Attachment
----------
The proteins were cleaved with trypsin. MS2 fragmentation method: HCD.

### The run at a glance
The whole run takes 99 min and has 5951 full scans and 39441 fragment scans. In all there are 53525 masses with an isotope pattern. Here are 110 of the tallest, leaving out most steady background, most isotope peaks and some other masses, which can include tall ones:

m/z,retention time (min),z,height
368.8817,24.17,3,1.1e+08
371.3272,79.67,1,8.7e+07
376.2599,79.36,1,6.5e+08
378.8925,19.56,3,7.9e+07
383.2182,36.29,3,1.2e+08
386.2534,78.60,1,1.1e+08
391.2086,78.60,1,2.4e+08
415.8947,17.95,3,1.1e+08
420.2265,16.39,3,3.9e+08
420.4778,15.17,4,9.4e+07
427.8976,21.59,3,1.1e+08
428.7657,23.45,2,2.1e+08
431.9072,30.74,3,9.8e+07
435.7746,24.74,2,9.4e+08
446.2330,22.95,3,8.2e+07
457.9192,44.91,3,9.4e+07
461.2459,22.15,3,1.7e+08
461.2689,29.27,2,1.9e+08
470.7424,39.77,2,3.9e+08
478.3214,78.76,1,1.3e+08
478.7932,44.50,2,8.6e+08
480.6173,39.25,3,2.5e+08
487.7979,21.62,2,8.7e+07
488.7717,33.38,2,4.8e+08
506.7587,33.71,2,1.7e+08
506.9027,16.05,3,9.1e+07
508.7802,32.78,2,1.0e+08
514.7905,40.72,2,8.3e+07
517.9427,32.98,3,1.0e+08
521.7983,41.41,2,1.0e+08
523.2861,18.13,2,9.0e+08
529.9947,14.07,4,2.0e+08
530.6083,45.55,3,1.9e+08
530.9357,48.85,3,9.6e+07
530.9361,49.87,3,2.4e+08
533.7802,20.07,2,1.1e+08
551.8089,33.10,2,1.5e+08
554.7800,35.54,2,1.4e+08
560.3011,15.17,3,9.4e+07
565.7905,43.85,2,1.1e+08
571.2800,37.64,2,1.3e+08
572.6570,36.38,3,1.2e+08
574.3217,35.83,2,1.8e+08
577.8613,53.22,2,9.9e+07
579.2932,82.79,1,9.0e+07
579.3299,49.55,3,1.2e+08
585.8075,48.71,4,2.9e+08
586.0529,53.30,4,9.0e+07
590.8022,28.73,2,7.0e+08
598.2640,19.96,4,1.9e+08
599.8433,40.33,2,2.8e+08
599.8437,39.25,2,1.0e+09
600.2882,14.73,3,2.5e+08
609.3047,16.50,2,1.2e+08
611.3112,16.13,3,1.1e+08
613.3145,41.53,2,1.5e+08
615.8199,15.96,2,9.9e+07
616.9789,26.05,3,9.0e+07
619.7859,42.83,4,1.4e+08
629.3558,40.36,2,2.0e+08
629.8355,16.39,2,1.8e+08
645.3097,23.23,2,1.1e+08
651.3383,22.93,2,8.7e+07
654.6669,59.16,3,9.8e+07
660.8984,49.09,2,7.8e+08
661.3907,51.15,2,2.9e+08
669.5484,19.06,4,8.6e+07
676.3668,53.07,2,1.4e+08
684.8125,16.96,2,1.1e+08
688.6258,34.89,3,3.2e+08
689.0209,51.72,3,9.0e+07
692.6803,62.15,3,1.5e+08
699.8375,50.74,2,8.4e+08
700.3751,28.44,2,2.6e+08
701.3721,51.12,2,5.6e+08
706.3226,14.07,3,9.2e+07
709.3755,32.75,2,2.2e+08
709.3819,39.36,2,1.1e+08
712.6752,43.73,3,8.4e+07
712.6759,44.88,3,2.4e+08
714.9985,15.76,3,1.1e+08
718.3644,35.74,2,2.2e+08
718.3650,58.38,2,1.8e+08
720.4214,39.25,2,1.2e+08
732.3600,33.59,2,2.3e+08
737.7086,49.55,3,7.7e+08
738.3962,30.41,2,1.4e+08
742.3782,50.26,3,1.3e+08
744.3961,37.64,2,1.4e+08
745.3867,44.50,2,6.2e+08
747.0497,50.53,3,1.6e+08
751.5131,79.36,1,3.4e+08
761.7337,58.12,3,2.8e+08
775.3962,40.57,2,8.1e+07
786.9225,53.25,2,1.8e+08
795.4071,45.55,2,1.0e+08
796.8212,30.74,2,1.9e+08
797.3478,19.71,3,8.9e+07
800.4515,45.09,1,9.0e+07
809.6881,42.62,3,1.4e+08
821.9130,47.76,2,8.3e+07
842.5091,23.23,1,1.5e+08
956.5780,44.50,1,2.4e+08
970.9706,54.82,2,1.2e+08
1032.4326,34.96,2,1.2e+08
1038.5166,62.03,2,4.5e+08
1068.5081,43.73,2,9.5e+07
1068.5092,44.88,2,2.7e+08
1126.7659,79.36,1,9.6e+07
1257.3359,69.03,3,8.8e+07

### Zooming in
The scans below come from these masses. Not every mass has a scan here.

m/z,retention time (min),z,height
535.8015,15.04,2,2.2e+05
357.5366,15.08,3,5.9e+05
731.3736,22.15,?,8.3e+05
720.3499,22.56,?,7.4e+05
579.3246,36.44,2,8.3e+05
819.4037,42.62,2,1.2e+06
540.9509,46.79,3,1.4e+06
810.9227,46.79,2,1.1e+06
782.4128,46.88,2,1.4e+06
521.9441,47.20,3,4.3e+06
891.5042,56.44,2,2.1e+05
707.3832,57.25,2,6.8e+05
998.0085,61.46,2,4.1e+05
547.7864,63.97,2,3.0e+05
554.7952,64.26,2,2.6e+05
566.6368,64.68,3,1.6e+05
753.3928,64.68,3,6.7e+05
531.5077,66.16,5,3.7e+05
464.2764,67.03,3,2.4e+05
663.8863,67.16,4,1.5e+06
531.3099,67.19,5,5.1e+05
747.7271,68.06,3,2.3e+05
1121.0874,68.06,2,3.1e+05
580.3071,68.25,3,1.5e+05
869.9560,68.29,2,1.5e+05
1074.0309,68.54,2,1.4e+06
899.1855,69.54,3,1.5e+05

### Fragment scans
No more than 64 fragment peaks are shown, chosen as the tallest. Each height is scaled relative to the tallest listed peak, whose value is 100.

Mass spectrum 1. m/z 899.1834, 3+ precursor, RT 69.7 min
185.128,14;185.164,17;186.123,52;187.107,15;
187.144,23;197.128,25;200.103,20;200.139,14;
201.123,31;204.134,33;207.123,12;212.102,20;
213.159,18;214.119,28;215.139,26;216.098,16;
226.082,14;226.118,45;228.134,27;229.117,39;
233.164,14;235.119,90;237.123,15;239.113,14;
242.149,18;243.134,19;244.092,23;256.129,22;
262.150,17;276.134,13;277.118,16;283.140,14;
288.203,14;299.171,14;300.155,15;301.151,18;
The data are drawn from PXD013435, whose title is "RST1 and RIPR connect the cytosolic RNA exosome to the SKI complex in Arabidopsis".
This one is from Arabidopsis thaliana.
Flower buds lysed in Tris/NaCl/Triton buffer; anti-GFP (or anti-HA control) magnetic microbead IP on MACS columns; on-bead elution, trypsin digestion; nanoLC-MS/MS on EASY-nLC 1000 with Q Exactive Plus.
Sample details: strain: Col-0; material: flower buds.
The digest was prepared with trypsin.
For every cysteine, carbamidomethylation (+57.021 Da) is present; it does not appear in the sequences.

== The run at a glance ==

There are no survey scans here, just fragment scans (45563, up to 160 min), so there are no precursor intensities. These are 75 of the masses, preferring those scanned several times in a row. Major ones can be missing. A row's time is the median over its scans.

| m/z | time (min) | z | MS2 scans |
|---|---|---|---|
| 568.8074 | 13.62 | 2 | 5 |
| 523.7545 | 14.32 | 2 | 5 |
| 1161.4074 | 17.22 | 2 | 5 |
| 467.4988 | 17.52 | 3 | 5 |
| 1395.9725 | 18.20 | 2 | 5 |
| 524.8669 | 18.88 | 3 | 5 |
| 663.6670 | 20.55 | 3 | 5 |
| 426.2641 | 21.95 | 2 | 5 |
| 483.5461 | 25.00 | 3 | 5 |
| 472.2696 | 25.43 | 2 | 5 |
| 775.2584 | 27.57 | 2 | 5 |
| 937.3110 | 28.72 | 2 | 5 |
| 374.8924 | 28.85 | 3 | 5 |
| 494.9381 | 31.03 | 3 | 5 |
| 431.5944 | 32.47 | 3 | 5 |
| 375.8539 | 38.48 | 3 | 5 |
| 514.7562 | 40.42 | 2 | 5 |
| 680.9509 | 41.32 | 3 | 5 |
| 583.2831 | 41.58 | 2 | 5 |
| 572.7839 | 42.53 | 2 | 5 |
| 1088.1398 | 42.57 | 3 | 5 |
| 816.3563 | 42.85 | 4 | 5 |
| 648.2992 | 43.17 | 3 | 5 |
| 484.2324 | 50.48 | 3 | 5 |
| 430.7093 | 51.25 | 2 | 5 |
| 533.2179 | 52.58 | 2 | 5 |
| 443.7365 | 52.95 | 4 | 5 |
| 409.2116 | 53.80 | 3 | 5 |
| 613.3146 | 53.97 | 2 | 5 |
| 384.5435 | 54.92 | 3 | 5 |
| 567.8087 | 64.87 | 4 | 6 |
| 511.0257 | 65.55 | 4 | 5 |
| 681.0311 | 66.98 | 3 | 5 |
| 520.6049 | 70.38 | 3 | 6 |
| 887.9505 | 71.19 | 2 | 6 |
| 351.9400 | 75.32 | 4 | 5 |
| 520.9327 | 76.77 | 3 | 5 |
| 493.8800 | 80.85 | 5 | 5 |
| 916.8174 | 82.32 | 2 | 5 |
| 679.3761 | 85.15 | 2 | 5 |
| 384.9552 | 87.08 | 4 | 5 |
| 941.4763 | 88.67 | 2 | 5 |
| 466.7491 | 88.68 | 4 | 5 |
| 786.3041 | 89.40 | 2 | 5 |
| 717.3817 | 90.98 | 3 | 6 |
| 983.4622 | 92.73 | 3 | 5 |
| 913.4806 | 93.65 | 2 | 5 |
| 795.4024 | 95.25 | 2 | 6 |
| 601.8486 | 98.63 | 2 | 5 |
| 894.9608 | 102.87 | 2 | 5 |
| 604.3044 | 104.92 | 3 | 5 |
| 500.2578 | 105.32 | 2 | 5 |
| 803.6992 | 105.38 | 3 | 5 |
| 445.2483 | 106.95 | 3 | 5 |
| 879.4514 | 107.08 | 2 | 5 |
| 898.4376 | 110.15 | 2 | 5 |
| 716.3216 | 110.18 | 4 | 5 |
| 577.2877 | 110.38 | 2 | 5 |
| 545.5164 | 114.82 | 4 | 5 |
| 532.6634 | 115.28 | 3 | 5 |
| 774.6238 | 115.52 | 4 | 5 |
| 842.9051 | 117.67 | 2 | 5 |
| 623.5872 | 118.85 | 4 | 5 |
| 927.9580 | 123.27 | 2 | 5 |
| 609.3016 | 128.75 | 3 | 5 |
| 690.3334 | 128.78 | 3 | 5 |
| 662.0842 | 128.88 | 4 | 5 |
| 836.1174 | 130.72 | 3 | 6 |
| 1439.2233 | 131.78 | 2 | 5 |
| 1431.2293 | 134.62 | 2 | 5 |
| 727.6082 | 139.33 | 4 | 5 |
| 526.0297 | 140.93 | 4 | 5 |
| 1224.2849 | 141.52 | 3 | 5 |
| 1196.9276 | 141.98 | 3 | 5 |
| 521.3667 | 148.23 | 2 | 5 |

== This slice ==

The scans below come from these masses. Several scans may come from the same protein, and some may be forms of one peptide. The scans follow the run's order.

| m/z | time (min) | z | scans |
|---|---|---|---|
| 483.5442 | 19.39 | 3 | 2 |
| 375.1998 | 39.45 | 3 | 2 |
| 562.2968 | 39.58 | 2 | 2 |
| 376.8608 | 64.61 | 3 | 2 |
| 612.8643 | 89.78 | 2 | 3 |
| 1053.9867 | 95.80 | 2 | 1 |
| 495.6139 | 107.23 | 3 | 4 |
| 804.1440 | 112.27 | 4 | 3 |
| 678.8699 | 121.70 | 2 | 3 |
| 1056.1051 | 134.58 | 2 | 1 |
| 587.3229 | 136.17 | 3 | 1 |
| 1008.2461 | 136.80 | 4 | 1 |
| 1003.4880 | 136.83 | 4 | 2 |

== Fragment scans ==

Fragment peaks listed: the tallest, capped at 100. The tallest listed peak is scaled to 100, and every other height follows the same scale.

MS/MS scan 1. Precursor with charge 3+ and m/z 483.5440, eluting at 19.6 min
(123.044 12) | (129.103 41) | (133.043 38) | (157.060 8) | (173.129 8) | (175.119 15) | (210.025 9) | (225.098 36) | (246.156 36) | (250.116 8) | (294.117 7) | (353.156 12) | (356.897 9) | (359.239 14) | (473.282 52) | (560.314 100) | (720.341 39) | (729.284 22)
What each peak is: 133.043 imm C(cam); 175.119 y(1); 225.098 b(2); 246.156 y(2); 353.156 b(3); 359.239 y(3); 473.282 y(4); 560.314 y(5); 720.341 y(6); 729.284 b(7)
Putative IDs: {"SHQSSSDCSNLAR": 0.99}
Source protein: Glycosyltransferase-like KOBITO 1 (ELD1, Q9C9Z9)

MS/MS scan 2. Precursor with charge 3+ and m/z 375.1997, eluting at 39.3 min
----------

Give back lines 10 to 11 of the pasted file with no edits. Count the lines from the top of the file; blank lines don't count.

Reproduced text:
386.2534,78.60,1,1.1e+08
391.2086,78.60,1,2.4e+08